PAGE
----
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IBF receives $100k; shares 2011 budget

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Indiana Lawyer Rehearing

Following the unexpected gift from the Indiana Continuing Legal Education Forum’s governing board of $100,000 to the Indiana Bar Foundation on Oct. 15, leadership for IBF said it is unlikely the foundation will give all of that money to the pro bono districts.

That same day, plan administrators of the 14 pro bono districts in Indiana met with IBF Executive Director Chuck Dunlap and Indiana Pro Bono Commission Executive Director Monica Fennell to discuss available funds for the districts from Interest on Lawyer Trust Accounts. As of June 2010, there was $670,000 in available IOLTA funds, less than half of the $1.5 million available from IOLTA funds as of June 2009. That amount was about half of the approximately $3 million available in June 2008.

The amount of IOLTA funds at the end of June of one year is then distributed in January of the following year. Funds for the 2011 budgets were determined at the end of June 2010.

Of the $670,000 in IOLTA funds, $427,693 of that will be distributed starting in early 2011, plus 25 percent of the reserve, or $489,304. Typically, the IBF cannot request more than 20 percent of the reserve, but the Indiana Supreme Court granted their one-time request for 25 percent Oct. 13.

The amount from the reserve would make the total available $916,997, a shortage of $175,281 from the commission group leaders’ recommended amount of approximately $1.1 million in grants, a 30 percent decrease from the districts’ budgets for 2010.

The pro bono districts final 2011 budget requests are due Dec. 1, and districts will start receiving funding in January. However, districts that have carry-over funding from 2010 will be required to use those funds before receiving 2011 funds, which will be allocated on a quarterly basis.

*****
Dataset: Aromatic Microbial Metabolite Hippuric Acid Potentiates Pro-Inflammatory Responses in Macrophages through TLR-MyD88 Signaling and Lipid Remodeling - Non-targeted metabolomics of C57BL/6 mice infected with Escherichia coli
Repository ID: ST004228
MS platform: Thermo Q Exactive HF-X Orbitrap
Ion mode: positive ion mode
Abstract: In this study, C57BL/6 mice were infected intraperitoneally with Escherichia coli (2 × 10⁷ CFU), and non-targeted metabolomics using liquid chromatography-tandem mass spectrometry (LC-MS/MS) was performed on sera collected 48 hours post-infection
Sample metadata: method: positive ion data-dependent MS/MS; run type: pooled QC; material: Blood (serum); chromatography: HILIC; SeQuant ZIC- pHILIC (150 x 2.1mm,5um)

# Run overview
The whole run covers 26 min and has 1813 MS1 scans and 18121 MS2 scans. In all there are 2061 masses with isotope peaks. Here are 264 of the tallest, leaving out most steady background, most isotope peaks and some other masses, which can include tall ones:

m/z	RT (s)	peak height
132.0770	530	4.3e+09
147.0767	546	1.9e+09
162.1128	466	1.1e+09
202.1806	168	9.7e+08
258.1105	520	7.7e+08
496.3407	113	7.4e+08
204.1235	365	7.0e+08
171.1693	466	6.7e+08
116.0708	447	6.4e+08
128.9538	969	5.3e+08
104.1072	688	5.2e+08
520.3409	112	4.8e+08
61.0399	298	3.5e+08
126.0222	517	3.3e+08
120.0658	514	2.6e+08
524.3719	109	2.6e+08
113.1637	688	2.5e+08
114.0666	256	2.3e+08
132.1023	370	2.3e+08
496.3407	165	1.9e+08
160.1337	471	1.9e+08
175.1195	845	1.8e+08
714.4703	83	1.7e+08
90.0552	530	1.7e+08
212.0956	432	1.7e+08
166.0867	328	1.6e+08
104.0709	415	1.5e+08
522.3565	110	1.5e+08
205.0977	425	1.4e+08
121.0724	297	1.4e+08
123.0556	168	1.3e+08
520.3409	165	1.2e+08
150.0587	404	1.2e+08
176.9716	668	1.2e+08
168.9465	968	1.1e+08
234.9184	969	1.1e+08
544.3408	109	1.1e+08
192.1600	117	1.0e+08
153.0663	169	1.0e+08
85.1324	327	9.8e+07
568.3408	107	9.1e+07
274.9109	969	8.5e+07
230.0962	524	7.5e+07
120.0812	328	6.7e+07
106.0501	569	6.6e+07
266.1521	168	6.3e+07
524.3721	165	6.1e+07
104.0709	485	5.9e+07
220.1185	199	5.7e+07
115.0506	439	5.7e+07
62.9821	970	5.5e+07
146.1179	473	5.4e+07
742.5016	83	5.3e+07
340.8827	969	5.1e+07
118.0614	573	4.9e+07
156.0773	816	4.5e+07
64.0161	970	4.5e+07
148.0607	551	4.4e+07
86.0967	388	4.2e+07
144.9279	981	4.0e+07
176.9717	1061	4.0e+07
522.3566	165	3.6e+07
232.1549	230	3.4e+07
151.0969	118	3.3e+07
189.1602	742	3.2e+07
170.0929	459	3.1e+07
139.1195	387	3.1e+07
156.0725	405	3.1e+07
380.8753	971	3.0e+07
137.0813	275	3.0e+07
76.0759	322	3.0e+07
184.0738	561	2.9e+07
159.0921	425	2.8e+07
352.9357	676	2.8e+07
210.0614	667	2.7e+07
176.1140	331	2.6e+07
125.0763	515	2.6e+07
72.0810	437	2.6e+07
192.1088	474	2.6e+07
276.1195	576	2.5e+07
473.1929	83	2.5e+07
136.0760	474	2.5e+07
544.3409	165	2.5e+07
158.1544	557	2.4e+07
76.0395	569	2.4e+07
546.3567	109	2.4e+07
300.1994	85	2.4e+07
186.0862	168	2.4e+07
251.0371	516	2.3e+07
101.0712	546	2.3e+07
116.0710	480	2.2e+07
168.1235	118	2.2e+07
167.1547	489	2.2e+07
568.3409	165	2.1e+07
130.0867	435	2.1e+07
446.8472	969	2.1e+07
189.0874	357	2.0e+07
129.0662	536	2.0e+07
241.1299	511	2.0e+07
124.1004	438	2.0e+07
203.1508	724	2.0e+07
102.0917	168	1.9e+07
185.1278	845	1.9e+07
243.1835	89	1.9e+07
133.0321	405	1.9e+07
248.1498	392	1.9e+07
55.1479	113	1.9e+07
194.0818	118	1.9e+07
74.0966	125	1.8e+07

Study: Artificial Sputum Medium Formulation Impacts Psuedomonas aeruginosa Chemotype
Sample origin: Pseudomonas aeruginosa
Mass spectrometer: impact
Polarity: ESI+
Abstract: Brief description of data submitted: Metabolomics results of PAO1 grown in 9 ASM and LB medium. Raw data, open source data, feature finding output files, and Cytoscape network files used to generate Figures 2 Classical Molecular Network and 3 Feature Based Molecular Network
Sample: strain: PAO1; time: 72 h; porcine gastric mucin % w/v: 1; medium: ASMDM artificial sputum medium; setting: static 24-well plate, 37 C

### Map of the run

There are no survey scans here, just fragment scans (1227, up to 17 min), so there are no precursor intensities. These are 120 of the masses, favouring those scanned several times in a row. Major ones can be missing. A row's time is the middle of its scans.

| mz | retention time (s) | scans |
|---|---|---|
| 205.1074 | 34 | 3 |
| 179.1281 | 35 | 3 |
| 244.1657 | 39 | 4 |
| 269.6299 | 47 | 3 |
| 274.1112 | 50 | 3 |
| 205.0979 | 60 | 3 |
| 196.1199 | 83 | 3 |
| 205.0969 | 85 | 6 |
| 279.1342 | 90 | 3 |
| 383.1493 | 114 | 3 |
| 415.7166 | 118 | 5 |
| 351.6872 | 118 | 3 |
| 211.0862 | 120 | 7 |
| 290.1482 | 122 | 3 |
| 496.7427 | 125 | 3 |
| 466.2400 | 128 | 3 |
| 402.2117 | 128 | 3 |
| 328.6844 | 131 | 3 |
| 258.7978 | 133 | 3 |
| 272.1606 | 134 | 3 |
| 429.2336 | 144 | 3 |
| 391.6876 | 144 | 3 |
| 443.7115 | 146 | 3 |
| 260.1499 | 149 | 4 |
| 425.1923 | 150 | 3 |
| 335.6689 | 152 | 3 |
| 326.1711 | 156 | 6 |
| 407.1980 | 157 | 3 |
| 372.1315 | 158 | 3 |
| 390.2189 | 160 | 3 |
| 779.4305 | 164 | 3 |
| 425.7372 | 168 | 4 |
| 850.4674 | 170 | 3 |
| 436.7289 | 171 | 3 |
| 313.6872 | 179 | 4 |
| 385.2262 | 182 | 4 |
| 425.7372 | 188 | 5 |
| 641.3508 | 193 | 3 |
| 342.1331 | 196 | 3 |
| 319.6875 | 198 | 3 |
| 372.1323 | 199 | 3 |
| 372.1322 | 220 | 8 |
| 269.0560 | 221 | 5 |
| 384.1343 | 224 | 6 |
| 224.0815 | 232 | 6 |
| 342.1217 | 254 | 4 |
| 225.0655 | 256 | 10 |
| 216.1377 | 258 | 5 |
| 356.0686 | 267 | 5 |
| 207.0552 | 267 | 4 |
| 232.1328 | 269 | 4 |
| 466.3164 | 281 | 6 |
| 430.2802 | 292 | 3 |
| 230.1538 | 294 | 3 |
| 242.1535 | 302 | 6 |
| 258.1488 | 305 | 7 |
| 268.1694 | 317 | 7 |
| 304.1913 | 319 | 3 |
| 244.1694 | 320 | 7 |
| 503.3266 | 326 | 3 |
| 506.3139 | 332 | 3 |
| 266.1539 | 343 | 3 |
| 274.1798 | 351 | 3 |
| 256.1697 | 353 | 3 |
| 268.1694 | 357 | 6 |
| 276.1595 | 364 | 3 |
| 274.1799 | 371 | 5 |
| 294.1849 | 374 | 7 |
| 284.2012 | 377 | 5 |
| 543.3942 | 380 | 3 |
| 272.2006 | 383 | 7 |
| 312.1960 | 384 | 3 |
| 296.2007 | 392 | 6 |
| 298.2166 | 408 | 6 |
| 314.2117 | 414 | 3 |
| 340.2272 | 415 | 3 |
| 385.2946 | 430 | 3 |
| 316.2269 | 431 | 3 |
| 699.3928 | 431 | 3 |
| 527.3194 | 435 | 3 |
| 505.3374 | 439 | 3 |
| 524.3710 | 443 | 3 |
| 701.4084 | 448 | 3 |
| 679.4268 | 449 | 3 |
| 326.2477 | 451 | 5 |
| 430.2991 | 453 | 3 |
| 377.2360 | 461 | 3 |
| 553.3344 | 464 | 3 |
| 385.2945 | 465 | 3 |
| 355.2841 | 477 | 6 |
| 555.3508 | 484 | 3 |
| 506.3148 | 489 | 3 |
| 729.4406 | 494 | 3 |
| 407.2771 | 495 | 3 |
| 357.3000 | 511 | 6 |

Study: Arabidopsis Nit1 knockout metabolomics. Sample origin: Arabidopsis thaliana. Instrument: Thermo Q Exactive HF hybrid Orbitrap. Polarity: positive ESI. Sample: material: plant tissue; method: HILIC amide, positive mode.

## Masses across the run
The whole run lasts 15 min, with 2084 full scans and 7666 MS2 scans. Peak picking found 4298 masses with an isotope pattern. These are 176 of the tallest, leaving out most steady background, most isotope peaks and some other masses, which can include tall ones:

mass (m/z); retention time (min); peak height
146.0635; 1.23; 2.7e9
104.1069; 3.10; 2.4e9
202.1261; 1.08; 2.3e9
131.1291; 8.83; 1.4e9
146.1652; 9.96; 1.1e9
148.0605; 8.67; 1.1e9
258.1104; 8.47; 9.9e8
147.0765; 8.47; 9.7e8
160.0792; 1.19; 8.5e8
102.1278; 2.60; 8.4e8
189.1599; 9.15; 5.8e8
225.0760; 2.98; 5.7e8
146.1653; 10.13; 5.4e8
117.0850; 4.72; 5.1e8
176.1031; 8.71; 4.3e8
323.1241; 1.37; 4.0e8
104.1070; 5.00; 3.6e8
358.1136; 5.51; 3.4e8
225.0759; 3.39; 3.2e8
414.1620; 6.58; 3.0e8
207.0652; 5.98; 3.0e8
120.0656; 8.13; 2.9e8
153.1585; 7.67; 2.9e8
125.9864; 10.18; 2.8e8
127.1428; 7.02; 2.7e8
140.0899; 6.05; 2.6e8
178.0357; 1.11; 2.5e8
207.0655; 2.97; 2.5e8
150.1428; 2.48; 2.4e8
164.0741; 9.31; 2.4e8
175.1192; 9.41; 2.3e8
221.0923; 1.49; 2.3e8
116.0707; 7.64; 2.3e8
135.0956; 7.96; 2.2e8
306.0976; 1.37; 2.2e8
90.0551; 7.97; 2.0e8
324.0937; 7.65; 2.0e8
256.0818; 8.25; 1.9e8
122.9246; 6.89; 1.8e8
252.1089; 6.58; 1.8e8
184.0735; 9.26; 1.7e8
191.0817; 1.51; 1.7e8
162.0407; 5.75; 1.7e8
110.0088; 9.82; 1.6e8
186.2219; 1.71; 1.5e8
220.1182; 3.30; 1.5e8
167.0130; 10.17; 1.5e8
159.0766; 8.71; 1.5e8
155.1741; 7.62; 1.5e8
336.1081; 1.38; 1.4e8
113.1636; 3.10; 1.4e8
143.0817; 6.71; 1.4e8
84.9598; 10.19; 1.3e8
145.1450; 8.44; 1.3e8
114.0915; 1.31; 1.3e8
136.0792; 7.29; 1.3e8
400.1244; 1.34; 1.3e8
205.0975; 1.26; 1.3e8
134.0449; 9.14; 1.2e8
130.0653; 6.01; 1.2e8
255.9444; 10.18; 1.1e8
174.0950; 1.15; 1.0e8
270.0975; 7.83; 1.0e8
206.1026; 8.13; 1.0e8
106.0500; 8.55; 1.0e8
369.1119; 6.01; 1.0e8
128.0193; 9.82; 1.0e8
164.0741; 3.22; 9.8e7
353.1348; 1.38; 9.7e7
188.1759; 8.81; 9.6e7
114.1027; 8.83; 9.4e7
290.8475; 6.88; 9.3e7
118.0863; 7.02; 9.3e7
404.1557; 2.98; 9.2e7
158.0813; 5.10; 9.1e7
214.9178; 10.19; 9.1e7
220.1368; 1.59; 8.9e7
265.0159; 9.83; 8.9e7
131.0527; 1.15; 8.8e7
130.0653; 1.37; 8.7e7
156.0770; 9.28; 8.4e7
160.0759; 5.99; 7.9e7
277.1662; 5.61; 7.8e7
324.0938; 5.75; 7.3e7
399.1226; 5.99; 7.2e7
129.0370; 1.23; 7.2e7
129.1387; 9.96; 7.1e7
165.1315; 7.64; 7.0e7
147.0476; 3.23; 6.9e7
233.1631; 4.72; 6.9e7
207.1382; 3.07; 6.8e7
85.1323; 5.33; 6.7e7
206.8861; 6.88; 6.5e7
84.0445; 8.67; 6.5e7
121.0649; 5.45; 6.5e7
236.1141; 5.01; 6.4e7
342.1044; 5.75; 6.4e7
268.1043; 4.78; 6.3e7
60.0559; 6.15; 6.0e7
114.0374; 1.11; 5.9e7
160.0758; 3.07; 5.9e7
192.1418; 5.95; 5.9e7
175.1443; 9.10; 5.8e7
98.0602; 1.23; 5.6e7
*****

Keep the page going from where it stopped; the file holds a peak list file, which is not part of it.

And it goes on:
The Indiana Pro Bono Commission has also requested that in June or July 2011, the Supreme Court and IBF consider an additional use of the reserve to cover the $175,281 shortfall if the economy improves to the point that interest rates rise again.

As for the $100,000 gift from ICLEF, the IBF had yet to decide how it would use it.

One possibility includes funding for the Justice Richard M. Givan Loan Repayment Assistance Program that, depending on how much is raised by Nov. 1, 2011, the Indiana Supreme Court will match up to $175,000.

Another possibility the IBF could consider is funding for the civics education program. Earlier this year, IBF announced that as of the end of 2010, it would cut three existing staff positions in that program to be replaced by one newly created position. Volunteers will now be expected to have a larger role, similar to what they did before the IBF started the three full-time civics education positions a few years ago.

Dunlap said the IBF wouldn’t make any announcements until its board meeting in December.
 

Rehearing "Predicting IOLTA fund revenues" IL May 26-June 8, 2010